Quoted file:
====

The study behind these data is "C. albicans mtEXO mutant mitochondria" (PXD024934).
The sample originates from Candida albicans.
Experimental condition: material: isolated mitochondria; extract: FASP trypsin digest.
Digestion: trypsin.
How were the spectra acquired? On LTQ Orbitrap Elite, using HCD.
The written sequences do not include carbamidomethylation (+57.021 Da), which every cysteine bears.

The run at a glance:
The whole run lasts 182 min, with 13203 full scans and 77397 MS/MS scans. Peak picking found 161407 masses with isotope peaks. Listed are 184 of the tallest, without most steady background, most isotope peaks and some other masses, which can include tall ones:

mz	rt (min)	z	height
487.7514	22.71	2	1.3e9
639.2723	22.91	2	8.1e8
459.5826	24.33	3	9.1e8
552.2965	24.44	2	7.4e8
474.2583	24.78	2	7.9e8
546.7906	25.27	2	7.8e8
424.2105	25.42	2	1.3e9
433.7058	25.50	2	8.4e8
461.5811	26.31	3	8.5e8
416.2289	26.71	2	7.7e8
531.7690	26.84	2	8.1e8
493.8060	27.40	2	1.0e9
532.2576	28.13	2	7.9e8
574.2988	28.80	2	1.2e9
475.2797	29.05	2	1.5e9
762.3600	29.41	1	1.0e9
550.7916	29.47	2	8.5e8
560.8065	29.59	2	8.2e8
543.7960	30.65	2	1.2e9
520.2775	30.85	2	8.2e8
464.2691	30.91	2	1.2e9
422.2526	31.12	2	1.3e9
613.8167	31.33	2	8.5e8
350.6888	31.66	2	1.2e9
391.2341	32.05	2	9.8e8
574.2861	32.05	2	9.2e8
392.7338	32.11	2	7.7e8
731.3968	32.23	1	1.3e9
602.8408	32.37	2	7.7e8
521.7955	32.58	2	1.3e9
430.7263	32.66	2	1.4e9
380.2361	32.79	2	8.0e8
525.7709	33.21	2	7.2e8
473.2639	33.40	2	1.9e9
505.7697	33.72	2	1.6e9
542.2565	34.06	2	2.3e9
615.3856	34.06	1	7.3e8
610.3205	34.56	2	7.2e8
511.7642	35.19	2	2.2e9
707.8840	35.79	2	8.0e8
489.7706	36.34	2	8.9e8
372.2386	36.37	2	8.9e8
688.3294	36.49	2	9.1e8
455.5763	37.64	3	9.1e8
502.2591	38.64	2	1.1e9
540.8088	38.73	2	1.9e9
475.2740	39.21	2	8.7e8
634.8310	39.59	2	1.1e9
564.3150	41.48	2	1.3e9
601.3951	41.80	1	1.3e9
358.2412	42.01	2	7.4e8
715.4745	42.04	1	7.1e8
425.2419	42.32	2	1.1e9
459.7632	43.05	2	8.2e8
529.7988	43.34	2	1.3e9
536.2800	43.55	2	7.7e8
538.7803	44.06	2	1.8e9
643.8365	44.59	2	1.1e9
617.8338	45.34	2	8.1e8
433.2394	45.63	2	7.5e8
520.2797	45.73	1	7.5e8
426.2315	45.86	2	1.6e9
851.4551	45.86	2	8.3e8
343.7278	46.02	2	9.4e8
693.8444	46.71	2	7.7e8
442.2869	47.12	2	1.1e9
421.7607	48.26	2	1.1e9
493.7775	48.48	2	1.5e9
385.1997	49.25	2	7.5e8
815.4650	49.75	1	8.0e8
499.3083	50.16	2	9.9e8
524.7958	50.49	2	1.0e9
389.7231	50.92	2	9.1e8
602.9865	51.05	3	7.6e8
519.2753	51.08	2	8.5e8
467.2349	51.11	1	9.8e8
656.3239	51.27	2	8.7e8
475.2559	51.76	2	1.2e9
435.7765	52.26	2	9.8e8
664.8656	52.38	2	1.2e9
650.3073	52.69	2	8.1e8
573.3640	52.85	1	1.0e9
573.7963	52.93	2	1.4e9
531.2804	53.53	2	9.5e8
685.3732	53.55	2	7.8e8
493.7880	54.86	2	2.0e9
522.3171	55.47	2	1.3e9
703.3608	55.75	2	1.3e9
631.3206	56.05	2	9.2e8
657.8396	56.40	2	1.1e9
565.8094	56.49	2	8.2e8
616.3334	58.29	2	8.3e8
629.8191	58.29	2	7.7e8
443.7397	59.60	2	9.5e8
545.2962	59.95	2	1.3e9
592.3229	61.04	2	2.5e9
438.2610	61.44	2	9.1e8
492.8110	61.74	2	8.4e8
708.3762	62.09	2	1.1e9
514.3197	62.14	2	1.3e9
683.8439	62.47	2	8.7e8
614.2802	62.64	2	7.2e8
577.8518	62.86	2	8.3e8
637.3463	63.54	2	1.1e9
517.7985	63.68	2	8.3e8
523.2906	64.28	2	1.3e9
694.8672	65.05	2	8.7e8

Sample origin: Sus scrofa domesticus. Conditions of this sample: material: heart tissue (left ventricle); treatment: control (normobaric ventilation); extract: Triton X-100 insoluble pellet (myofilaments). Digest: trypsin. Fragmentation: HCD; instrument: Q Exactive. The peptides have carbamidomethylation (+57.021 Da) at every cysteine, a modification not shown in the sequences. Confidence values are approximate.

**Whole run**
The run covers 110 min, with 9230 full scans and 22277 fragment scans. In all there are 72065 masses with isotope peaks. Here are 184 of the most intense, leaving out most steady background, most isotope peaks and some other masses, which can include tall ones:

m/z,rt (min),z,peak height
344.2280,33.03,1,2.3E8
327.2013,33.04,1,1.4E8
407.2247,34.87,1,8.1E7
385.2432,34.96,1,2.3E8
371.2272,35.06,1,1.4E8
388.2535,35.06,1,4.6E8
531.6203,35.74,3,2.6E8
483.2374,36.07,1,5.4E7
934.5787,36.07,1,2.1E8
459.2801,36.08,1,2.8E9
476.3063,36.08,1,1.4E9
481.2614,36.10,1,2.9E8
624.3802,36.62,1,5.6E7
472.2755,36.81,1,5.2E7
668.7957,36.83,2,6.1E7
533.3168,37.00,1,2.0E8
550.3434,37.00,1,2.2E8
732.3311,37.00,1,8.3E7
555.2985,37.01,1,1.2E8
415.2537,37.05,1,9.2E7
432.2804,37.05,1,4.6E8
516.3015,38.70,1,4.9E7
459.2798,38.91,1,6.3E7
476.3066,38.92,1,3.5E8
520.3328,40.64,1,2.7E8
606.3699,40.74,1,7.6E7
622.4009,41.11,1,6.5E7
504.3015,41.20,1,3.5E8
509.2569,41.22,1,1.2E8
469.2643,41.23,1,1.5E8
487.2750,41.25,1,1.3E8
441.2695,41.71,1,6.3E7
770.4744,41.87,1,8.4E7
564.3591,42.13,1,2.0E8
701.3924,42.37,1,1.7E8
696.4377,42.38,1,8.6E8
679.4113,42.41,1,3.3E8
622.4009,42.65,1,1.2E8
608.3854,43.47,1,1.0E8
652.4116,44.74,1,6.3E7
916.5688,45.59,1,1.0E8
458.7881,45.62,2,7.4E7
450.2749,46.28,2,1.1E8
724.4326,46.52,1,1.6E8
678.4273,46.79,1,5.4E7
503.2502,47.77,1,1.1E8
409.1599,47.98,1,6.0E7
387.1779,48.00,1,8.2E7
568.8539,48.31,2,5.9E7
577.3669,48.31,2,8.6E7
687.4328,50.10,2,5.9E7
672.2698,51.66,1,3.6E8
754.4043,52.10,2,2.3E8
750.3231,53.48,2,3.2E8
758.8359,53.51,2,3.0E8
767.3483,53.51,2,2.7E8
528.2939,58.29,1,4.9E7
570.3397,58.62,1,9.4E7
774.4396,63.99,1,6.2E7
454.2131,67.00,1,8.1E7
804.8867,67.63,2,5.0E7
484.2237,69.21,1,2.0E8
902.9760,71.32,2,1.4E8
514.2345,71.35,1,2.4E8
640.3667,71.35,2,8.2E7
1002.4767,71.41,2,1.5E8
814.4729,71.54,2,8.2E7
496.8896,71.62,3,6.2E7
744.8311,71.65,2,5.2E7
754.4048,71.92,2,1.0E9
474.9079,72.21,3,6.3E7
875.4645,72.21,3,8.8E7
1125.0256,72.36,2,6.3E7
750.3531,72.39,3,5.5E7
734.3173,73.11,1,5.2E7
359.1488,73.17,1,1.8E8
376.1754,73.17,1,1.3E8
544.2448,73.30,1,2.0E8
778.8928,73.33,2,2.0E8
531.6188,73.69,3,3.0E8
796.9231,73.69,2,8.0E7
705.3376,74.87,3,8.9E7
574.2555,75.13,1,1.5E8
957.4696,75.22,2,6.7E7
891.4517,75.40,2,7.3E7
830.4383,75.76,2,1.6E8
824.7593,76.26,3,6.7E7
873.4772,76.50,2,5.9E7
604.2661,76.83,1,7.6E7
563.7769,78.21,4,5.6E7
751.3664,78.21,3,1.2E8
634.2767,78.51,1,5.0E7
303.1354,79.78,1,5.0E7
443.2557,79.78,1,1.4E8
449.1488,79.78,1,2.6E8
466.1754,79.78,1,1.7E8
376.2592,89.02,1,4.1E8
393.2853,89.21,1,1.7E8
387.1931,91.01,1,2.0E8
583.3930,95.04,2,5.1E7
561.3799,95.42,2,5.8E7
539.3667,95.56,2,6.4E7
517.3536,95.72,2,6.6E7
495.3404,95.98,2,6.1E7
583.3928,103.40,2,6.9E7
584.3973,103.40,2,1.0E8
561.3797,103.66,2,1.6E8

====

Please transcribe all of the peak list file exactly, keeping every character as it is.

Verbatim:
The study behind these data is "C. albicans mtEXO mutant mitochondria" (PXD024934).
The sample originates from Candida albicans.
Experimental condition: material: isolated mitochondria; extract: FASP trypsin digest.
Digestion: trypsin.
How were the spectra acquired? On LTQ Orbitrap Elite, using HCD.
The written sequences do not include carbamidomethylation (+57.021 Da), which every cysteine bears.

The run at a glance:
The whole run lasts 182 min, with 13203 full scans and 77397 MS/MS scans. Peak picking found 161407 masses with isotope peaks. Listed are 184 of the tallest, without most steady background, most isotope peaks and some other masses, which can include tall ones:

mz	rt (min)	z	height
487.7514	22.71	2	1.3e9
639.2723	22.91	2	8.1e8
459.5826	24.33	3	9.1e8
552.2965	24.44	2	7.4e8
474.2583	24.78	2	7.9e8
546.7906	25.27	2	7.8e8
424.2105	25.42	2	1.3e9
433.7058	25.50	2	8.4e8
461.5811	26.31	3	8.5e8
416.2289	26.71	2	7.7e8
531.7690	26.84	2	8.1e8
493.8060	27.40	2	1.0e9
532.2576	28.13	2	7.9e8
574.2988	28.80	2	1.2e9
475.2797	29.05	2	1.5e9
762.3600	29.41	1	1.0e9
550.7916	29.47	2	8.5e8
560.8065	29.59	2	8.2e8
543.7960	30.65	2	1.2e9
520.2775	30.85	2	8.2e8
464.2691	30.91	2	1.2e9
422.2526	31.12	2	1.3e9
613.8167	31.33	2	8.5e8
350.6888	31.66	2	1.2e9
391.2341	32.05	2	9.8e8
574.2861	32.05	2	9.2e8
392.7338	32.11	2	7.7e8
731.3968	32.23	1	1.3e9
602.8408	32.37	2	7.7e8
521.7955	32.58	2	1.3e9
430.7263	32.66	2	1.4e9
380.2361	32.79	2	8.0e8
525.7709	33.21	2	7.2e8
473.2639	33.40	2	1.9e9
505.7697	33.72	2	1.6e9
542.2565	34.06	2	2.3e9
615.3856	34.06	1	7.3e8
610.3205	34.56	2	7.2e8
511.7642	35.19	2	2.2e9
707.8840	35.79	2	8.0e8
489.7706	36.34	2	8.9e8
372.2386	36.37	2	8.9e8
688.3294	36.49	2	9.1e8
455.5763	37.64	3	9.1e8
502.2591	38.64	2	1.1e9
540.8088	38.73	2	1.9e9
475.2740	39.21	2	8.7e8
634.8310	39.59	2	1.1e9
564.3150	41.48	2	1.3e9
601.3951	41.80	1	1.3e9
358.2412	42.01	2	7.4e8
715.4745	42.04	1	7.1e8
425.2419	42.32	2	1.1e9
459.7632	43.05	2	8.2e8
529.7988	43.34	2	1.3e9
536.2800	43.55	2	7.7e8
538.7803	44.06	2	1.8e9
643.8365	44.59	2	1.1e9
617.8338	45.34	2	8.1e8
433.2394	45.63	2	7.5e8
520.2797	45.73	1	7.5e8
426.2315	45.86	2	1.6e9
851.4551	45.86	2	8.3e8
343.7278	46.02	2	9.4e8
693.8444	46.71	2	7.7e8
442.2869	47.12	2	1.1e9
421.7607	48.26	2	1.1e9
493.7775	48.48	2	1.5e9
385.1997	49.25	2	7.5e8
815.4650	49.75	1	8.0e8
499.3083	50.16	2	9.9e8
524.7958	50.49	2	1.0e9
389.7231	50.92	2	9.1e8
602.9865	51.05	3	7.6e8
519.2753	51.08	2	8.5e8
467.2349	51.11	1	9.8e8
656.3239	51.27	2	8.7e8
475.2559	51.76	2	1.2e9
435.7765	52.26	2	9.8e8
664.8656	52.38	2	1.2e9
650.3073	52.69	2	8.1e8
573.3640	52.85	1	1.0e9
573.7963	52.93	2	1.4e9
531.2804	53.53	2	9.5e8
685.3732	53.55	2	7.8e8
493.7880	54.86	2	2.0e9
522.3171	55.47	2	1.3e9
703.3608	55.75	2	1.3e9
631.3206	56.05	2	9.2e8
657.8396	56.40	2	1.1e9
565.8094	56.49	2	8.2e8
616.3334	58.29	2	8.3e8
629.8191	58.29	2	7.7e8
443.7397	59.60	2	9.5e8
545.2962	59.95	2	1.3e9
592.3229	61.04	2	2.5e9
438.2610	61.44	2	9.1e8
492.8110	61.74	2	8.4e8
708.3762	62.09	2	1.1e9
514.3197	62.14	2	1.3e9
683.8439	62.47	2	8.7e8
614.2802	62.64	2	7.2e8
577.8518	62.86	2	8.3e8
637.3463	63.54	2	1.1e9
517.7985	63.68	2	8.3e8
523.2906	64.28	2	1.3e9
694.8672	65.05	2	8.7e8

Sample origin: Sus scrofa domesticus. Conditions of this sample: material: heart tissue (left ventricle); treatment: control (normobaric ventilation); extract: Triton X-100 insoluble pellet (myofilaments). Digest: trypsin. Fragmentation: HCD; instrument: Q Exactive. The peptides have carbamidomethylation (+57.021 Da) at every cysteine, a modification not shown in the sequences. Confidence values are approximate.

**Whole run**
The run covers 110 min, with 9230 full scans and 22277 fragment scans. In all there are 72065 masses with isotope peaks. Here are 184 of the most intense, leaving out most steady background, most isotope peaks and some other masses, which can include tall ones:

m/z,rt (min),z,peak height
344.2280,33.03,1,2.3E8
327.2013,33.04,1,1.4E8
407.2247,34.87,1,8.1E7
385.2432,34.96,1,2.3E8
371.2272,35.06,1,1.4E8
388.2535,35.06,1,4.6E8
531.6203,35.74,3,2.6E8
483.2374,36.07,1,5.4E7
934.5787,36.07,1,2.1E8
459.2801,36.08,1,2.8E9
476.3063,36.08,1,1.4E9
481.2614,36.10,1,2.9E8
624.3802,36.62,1,5.6E7
472.2755,36.81,1,5.2E7
668.7957,36.83,2,6.1E7
533.3168,37.00,1,2.0E8
550.3434,37.00,1,2.2E8
732.3311,37.00,1,8.3E7
555.2985,37.01,1,1.2E8
415.2537,37.05,1,9.2E7
432.2804,37.05,1,4.6E8
516.3015,38.70,1,4.9E7
459.2798,38.91,1,6.3E7
476.3066,38.92,1,3.5E8
520.3328,40.64,1,2.7E8
606.3699,40.74,1,7.6E7
622.4009,41.11,1,6.5E7
504.3015,41.20,1,3.5E8
509.2569,41.22,1,1.2E8
469.2643,41.23,1,1.5E8
487.2750,41.25,1,1.3E8
441.2695,41.71,1,6.3E7
770.4744,41.87,1,8.4E7
564.3591,42.13,1,2.0E8
701.3924,42.37,1,1.7E8
696.4377,42.38,1,8.6E8
679.4113,42.41,1,3.3E8
622.4009,42.65,1,1.2E8
608.3854,43.47,1,1.0E8
652.4116,44.74,1,6.3E7
916.5688,45.59,1,1.0E8
458.7881,45.62,2,7.4E7
450.2749,46.28,2,1.1E8
724.4326,46.52,1,1.6E8
678.4273,46.79,1,5.4E7
503.2502,47.77,1,1.1E8
409.1599,47.98,1,6.0E7
387.1779,48.00,1,8.2E7
568.8539,48.31,2,5.9E7
577.3669,48.31,2,8.6E7
687.4328,50.10,2,5.9E7
672.2698,51.66,1,3.6E8
754.4043,52.10,2,2.3E8
750.3231,53.48,2,3.2E8
758.8359,53.51,2,3.0E8
767.3483,53.51,2,2.7E8
528.2939,58.29,1,4.9E7
570.3397,58.62,1,9.4E7
774.4396,63.99,1,6.2E7
454.2131,67.00,1,8.1E7
804.8867,67.63,2,5.0E7
484.2237,69.21,1,2.0E8
902.9760,71.32,2,1.4E8
514.2345,71.35,1,2.4E8
640.3667,71.35,2,8.2E7
1002.4767,71.41,2,1.5E8
814.4729,71.54,2,8.2E7
496.8896,71.62,3,6.2E7
744.8311,71.65,2,5.2E7
754.4048,71.92,2,1.0E9
474.9079,72.21,3,6.3E7
875.4645,72.21,3,8.8E7
1125.0256,72.36,2,6.3E7
750.3531,72.39,3,5.5E7
734.3173,73.11,1,5.2E7
359.1488,73.17,1,1.8E8
376.1754,73.17,1,1.3E8
544.2448,73.30,1,2.0E8
778.8928,73.33,2,2.0E8
531.6188,73.69,3,3.0E8
796.9231,73.69,2,8.0E7
705.3376,74.87,3,8.9E7
574.2555,75.13,1,1.5E8
957.4696,75.22,2,6.7E7
891.4517,75.40,2,7.3E7
830.4383,75.76,2,1.6E8
824.7593,76.26,3,6.7E7
873.4772,76.50,2,5.9E7
604.2661,76.83,1,7.6E7
563.7769,78.21,4,5.6E7
751.3664,78.21,3,1.2E8
634.2767,78.51,1,5.0E7
303.1354,79.78,1,5.0E7
443.2557,79.78,1,1.4E8
449.1488,79.78,1,2.6E8
466.1754,79.78,1,1.7E8
376.2592,89.02,1,4.1E8
393.2853,89.21,1,1.7E8
387.1931,91.01,1,2.0E8
583.3930,95.04,2,5.1E7
561.3799,95.42,2,5.8E7
539.3667,95.56,2,6.4E7
517.3536,95.72,2,6.6E7
495.3404,95.98,2,6.1E7
583.3928,103.40,2,6.9E7
584.3973,103.40,2,1.0E8
561.3797,103.66,2,1.6E8